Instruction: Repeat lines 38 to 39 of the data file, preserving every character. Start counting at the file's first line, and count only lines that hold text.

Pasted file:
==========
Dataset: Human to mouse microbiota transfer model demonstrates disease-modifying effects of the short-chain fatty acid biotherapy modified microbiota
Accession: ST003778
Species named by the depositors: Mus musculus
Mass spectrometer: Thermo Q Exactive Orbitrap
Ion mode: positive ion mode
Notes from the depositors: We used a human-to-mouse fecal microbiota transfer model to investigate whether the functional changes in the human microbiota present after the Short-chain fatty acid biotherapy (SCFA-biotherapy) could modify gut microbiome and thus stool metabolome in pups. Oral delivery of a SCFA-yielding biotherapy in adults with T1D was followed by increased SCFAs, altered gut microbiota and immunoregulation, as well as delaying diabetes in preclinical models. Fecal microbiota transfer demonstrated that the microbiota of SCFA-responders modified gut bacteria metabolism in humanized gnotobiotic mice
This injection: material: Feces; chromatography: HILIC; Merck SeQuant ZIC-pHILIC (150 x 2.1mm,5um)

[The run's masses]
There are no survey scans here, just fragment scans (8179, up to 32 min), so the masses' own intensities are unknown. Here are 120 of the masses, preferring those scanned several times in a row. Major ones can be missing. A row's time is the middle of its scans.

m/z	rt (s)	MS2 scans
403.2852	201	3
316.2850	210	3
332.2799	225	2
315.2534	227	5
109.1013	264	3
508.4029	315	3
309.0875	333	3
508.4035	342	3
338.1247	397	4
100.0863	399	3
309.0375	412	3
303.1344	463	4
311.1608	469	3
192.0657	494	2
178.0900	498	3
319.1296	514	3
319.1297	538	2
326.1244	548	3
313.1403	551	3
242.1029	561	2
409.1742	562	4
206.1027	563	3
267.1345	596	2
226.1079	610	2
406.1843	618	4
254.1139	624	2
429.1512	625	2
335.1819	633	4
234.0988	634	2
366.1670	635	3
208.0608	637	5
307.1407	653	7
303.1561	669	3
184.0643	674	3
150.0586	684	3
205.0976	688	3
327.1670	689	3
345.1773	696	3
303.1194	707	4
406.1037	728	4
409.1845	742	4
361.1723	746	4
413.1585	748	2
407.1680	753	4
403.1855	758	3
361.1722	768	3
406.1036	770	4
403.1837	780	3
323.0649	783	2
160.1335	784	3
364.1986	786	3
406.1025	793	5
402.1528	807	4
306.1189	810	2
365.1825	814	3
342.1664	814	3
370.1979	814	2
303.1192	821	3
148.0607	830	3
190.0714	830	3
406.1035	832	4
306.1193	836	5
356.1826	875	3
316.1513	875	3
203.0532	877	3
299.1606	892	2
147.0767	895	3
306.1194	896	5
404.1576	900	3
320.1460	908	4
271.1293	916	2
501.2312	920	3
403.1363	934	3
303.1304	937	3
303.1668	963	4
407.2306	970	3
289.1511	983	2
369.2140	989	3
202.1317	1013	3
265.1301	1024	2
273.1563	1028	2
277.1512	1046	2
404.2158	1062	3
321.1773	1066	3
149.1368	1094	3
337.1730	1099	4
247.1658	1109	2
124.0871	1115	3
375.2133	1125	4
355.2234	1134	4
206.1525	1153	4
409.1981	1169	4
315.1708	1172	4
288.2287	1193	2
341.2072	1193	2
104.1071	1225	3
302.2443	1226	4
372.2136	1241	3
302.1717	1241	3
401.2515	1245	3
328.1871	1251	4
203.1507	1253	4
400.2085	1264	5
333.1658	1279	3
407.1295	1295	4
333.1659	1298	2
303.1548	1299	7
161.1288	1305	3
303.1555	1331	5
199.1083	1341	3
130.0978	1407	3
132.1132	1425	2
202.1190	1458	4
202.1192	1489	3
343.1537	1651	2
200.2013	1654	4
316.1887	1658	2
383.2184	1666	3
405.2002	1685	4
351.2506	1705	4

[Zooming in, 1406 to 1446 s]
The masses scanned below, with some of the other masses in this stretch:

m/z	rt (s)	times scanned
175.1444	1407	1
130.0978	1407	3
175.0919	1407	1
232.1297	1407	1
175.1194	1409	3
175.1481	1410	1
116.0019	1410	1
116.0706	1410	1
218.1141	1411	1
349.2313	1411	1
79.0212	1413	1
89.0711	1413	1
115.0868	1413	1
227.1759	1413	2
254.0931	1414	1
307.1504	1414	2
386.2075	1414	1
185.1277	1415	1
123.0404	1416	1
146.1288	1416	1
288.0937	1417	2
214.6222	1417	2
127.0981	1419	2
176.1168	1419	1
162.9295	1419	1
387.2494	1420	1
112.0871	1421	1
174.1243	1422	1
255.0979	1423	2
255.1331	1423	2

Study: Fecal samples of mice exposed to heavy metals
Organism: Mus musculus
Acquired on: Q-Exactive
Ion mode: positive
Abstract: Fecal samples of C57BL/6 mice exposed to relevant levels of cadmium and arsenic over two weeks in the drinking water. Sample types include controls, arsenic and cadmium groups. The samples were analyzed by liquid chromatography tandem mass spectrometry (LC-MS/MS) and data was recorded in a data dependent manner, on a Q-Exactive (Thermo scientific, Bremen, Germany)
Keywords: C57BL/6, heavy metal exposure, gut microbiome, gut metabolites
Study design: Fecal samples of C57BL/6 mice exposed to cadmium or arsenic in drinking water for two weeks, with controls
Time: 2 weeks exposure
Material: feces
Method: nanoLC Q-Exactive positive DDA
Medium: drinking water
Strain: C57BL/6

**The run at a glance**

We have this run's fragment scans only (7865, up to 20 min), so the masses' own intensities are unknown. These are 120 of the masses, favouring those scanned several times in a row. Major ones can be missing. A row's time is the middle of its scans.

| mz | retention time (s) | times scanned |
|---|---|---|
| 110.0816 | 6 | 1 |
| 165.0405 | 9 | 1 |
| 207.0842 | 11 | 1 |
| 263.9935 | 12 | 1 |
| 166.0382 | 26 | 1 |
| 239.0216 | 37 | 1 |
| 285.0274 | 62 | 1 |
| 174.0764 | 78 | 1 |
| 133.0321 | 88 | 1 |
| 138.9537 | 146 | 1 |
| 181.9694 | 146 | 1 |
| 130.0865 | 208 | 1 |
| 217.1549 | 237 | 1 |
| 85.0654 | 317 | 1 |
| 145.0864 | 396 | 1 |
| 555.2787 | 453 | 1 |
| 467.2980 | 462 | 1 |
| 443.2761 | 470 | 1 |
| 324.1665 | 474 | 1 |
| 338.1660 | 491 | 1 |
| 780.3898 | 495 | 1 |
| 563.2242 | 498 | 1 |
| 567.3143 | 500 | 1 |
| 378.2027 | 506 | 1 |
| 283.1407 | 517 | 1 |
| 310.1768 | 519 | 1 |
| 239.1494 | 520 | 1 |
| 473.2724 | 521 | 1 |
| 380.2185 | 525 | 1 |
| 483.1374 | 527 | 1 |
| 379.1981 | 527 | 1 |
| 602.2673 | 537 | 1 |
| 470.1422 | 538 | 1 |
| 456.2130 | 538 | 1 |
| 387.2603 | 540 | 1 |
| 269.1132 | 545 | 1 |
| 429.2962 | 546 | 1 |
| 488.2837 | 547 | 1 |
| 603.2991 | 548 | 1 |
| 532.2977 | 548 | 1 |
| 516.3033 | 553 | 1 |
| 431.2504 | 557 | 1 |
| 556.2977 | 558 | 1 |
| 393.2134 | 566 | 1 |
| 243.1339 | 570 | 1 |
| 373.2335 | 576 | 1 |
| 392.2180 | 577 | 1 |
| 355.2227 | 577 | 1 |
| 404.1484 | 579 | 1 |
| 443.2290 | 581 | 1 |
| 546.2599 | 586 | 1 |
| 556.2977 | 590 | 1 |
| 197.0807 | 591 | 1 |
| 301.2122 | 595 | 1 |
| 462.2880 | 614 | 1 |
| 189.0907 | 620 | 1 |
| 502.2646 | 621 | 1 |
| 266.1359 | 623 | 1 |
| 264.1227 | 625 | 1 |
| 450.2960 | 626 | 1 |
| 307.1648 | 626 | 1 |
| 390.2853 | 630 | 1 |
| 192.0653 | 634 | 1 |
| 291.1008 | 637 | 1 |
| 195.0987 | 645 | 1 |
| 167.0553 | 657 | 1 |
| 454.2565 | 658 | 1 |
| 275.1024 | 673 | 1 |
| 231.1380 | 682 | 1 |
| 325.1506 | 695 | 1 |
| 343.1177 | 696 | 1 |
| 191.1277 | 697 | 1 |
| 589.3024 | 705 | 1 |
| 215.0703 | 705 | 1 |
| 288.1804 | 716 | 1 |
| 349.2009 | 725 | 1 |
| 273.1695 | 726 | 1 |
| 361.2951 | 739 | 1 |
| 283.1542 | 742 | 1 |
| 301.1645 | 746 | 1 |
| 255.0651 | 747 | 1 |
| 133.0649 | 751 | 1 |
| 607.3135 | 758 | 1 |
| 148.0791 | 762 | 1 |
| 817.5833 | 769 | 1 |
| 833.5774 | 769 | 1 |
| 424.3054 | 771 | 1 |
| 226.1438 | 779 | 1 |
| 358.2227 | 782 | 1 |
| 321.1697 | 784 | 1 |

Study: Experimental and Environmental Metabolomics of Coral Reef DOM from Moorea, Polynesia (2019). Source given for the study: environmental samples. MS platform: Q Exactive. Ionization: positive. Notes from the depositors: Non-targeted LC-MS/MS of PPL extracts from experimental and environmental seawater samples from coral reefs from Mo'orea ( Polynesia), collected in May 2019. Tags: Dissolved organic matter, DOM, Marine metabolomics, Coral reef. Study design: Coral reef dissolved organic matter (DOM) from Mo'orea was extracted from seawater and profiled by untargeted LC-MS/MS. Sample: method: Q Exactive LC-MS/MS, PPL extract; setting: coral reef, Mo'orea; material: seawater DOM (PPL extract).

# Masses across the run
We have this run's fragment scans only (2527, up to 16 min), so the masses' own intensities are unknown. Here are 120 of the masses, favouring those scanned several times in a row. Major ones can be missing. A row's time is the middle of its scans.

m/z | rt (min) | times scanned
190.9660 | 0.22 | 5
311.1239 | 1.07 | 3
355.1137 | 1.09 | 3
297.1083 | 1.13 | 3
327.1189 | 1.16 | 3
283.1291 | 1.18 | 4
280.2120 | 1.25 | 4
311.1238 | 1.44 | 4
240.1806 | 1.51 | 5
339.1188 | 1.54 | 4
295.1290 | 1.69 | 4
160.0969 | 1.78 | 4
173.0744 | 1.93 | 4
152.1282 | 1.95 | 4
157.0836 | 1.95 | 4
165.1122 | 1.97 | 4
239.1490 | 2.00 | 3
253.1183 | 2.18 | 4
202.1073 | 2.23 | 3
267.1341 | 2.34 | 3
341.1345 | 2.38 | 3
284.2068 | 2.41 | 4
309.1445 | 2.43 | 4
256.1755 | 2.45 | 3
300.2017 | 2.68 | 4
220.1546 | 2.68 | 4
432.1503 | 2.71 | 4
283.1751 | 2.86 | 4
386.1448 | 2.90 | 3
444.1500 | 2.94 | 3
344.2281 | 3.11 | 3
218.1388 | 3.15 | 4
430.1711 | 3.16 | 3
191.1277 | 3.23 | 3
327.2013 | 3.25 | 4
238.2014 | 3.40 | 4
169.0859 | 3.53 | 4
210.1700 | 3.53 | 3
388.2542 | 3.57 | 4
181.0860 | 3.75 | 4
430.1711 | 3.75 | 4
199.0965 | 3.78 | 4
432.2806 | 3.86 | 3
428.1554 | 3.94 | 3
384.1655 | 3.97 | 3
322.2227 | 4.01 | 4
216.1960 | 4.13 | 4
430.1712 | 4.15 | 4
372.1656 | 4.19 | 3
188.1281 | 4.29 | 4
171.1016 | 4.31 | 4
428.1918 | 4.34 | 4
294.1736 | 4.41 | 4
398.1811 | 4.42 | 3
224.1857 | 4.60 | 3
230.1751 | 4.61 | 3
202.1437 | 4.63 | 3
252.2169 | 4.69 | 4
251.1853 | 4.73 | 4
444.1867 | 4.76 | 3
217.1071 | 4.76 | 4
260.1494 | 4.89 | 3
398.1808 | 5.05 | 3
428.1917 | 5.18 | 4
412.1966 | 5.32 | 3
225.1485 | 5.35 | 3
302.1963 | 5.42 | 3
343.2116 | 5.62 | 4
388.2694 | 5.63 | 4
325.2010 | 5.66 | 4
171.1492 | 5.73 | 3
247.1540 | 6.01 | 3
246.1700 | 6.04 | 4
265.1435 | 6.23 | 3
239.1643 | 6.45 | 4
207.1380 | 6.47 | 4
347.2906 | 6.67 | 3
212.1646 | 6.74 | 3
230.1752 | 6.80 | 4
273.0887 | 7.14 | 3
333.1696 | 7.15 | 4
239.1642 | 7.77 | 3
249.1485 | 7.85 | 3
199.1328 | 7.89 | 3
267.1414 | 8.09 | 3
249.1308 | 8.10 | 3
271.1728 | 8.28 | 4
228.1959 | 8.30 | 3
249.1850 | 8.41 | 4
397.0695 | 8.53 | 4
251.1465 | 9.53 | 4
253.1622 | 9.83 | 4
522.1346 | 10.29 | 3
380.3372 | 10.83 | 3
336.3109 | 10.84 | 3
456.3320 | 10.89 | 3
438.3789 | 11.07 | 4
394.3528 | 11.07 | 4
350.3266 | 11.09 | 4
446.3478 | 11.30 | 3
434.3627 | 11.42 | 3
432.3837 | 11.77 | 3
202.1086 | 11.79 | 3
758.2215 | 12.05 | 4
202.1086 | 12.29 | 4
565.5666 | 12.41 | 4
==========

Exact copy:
335.1819	633	4
234.0988	634	2